As Oil-and-Gas Expand Along Coastlines, Colorado Cuts Back on Coal

April 1 2010, 10:38 AM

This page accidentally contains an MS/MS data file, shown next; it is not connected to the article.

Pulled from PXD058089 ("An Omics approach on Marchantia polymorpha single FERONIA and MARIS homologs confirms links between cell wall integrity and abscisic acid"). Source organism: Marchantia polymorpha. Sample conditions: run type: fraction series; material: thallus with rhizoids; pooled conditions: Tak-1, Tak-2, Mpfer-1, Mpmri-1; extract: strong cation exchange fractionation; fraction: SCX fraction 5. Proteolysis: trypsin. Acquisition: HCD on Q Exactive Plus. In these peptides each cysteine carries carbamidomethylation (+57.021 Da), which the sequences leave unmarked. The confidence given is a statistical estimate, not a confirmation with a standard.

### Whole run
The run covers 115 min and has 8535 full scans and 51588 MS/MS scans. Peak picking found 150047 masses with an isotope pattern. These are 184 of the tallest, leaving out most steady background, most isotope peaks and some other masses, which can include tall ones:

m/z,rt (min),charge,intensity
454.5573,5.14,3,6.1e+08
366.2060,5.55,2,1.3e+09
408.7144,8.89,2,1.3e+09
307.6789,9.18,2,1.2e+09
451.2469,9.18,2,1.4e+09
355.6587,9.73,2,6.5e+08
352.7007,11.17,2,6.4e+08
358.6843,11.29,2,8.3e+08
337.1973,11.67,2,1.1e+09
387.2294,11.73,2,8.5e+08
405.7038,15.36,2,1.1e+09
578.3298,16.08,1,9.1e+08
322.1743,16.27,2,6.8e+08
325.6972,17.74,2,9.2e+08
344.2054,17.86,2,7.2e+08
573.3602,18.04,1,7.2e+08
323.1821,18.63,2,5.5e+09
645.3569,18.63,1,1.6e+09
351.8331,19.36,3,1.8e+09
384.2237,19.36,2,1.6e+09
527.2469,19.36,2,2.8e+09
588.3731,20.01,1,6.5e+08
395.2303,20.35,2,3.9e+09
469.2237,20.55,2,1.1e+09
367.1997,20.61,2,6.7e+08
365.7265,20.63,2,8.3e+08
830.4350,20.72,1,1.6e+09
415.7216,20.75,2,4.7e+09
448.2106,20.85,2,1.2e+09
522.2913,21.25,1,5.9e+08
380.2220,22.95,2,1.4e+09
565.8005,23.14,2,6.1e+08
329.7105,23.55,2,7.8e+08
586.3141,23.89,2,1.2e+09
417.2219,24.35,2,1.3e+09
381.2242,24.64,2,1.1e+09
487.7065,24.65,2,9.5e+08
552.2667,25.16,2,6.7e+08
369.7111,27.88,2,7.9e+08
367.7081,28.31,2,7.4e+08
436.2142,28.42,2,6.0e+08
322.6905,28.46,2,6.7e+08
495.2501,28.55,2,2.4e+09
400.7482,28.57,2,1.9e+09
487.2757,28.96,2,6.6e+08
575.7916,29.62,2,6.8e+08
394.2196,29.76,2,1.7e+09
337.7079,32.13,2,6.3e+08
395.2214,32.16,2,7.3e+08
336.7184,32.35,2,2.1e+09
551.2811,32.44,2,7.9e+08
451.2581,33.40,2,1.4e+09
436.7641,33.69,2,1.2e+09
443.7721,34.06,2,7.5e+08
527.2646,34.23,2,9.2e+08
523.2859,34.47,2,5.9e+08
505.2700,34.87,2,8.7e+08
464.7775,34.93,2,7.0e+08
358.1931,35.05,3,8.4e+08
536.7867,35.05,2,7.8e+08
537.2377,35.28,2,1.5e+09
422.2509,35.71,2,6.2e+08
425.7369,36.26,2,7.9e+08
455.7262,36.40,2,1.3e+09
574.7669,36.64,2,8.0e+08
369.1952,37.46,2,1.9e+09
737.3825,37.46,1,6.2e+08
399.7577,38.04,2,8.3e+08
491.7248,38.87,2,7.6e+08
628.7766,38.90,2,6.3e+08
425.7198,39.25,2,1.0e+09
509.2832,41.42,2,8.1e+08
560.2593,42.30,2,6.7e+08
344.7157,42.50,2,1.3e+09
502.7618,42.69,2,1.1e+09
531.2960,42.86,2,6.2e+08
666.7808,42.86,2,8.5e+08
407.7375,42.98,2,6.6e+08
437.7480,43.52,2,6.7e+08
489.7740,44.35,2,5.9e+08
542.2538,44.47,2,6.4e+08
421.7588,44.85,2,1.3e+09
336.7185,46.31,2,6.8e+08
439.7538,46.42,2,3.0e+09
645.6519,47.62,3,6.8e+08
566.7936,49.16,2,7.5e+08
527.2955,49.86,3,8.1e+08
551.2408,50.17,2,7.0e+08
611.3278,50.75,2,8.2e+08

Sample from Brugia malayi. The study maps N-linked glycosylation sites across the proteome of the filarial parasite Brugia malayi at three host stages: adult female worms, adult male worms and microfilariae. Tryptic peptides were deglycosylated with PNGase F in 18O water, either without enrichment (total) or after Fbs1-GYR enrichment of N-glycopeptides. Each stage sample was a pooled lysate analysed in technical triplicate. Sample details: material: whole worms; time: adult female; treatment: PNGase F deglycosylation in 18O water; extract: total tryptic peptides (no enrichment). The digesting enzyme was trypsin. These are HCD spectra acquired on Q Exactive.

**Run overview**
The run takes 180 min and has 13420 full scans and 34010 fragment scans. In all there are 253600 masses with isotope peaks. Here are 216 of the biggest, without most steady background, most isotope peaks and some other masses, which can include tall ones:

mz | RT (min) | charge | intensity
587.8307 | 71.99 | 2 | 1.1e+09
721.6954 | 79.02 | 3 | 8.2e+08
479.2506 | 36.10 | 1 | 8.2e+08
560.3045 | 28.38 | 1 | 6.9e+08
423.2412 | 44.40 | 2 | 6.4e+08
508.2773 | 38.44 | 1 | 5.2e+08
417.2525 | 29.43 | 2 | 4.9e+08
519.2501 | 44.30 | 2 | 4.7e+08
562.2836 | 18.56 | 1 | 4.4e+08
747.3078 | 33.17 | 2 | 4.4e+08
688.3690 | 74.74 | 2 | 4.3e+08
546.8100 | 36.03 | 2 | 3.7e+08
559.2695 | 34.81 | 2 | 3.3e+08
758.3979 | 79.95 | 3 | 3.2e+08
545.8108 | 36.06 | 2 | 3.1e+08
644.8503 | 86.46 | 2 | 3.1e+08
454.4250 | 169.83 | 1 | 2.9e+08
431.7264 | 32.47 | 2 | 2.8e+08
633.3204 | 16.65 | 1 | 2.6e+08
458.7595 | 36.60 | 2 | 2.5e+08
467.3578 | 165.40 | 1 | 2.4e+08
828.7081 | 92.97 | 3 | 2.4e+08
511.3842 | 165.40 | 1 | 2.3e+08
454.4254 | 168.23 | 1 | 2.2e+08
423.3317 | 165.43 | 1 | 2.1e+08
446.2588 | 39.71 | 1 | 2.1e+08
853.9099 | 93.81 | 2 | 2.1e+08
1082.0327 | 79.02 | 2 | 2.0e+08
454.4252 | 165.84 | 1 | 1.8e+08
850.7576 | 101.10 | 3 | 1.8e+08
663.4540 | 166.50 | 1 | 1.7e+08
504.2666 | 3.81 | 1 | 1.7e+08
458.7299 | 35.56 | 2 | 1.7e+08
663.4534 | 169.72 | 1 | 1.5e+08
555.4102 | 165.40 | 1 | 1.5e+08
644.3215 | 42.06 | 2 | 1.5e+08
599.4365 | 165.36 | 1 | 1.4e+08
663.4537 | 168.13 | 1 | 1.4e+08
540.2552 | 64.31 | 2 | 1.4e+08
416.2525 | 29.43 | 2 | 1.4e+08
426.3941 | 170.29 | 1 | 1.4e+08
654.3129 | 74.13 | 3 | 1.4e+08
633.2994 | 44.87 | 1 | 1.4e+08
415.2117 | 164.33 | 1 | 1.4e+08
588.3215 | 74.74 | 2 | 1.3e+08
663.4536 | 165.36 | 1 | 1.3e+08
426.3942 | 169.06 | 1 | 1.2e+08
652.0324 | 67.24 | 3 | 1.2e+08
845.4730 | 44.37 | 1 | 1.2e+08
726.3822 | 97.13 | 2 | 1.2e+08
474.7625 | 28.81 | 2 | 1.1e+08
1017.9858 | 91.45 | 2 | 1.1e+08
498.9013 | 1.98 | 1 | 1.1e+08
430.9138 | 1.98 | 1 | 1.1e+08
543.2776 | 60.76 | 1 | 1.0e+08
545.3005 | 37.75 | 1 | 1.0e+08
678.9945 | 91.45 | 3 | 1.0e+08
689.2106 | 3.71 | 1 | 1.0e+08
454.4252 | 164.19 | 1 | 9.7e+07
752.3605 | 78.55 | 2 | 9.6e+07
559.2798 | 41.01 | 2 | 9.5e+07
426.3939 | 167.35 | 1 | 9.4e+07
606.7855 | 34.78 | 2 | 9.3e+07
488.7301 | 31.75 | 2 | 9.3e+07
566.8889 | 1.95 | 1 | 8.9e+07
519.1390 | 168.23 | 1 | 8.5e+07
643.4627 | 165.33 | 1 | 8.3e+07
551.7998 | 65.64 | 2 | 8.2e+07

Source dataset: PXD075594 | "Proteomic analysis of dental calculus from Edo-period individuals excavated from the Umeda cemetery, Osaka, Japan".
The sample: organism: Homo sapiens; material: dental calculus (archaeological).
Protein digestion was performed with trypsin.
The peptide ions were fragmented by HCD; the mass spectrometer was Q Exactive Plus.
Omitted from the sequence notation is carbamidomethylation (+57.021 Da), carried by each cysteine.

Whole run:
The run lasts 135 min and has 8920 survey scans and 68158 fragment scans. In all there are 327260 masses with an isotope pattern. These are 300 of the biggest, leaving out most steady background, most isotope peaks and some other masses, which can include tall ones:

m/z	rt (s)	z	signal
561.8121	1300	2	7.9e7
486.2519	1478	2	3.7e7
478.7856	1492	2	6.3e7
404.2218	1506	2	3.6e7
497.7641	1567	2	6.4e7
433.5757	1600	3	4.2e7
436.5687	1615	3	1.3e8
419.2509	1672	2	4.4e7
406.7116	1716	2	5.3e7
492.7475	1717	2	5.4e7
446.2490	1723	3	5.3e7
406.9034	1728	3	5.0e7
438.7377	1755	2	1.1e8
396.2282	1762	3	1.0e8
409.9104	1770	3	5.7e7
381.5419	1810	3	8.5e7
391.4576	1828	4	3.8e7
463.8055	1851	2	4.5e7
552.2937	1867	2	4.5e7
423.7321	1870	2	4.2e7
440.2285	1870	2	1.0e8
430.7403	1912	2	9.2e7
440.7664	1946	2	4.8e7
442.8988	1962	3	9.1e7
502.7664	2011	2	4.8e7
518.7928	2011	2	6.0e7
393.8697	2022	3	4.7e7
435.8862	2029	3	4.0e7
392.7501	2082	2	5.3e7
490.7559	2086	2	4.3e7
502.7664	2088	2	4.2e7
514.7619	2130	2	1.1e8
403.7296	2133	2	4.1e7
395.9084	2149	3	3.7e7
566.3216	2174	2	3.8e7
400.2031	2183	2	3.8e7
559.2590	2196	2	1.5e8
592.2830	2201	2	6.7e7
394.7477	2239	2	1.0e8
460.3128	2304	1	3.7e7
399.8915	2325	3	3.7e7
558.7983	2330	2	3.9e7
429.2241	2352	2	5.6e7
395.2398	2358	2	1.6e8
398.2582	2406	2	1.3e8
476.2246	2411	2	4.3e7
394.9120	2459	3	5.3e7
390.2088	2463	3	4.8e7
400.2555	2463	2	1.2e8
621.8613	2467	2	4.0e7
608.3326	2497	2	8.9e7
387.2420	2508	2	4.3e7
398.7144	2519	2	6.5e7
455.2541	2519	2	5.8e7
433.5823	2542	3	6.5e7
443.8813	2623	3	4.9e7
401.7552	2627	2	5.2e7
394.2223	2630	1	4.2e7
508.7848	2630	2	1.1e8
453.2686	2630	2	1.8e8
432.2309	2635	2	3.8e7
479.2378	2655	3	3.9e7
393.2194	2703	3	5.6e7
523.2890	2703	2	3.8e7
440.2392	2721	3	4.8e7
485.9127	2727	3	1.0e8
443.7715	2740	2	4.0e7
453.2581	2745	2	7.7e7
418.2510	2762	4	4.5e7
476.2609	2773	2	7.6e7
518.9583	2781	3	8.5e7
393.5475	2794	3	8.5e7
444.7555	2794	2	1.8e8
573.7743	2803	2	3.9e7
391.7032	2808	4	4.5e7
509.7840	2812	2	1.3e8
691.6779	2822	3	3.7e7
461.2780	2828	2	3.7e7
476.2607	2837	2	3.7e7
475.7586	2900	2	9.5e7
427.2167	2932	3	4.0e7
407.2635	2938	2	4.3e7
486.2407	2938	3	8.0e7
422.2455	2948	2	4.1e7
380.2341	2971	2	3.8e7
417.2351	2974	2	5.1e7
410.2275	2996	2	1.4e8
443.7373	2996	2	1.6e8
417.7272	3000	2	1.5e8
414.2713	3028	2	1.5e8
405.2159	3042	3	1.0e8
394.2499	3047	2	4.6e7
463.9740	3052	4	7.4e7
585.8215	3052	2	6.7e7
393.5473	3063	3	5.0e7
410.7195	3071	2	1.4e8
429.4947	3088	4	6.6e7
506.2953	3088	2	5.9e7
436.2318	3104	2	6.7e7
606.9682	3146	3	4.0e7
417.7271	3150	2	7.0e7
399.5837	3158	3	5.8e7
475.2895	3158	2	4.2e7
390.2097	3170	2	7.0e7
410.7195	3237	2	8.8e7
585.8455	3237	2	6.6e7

It seems no matter what President Barack Obama does, he creates controversy. With health-care-reform fading in the rearview mirror, his detractors have turned, at least for the moment, to his proposal to allow oil and natural gas drilling on vast expanses of American coastline. The plan has not only upset environmentalists, who say the proposal will jeopardize marine life, but also the energy industry he sought to appease, as Obama and Interior Secretary Ken Salazar seek to keep some of the coasts off limits, according to The New York Times. While that debate rages, environmentalists are claiming a small-scale victory with an announcement that the feds will no longer fast-track drilling permits without ordering a full environmental review (via The Associated Press). The change was compelled by the settlement of a lawsuit earlier this week filed by environmental groups in Utah against the Bush administration's 2005 Energy Policy Act. Back at home, the state Senate’s top two Republicans joined with many Democrats to approve an environmentally friendly bill that prioritizes the natural-gas industry over coal, writes the Denver Business Journal. Meanwhile, one of the most notorious coal plants in the state, Xcel Energy's Comanche facility just south of Pueblo, has residents of the southern Front Range city frustrated and angry over an ongoing, irritating noise emanating from its new Comanche 3 stack, reports the Chieftain. In the past month, locals have complained to Xcel and the state's Public Utilities Commission, bringing stories of sleepless nights, increased anxiety, and anxious pets (via the Chieftain). As a result, some residents are seeking refuge in hotel rooms located farther away from the plant.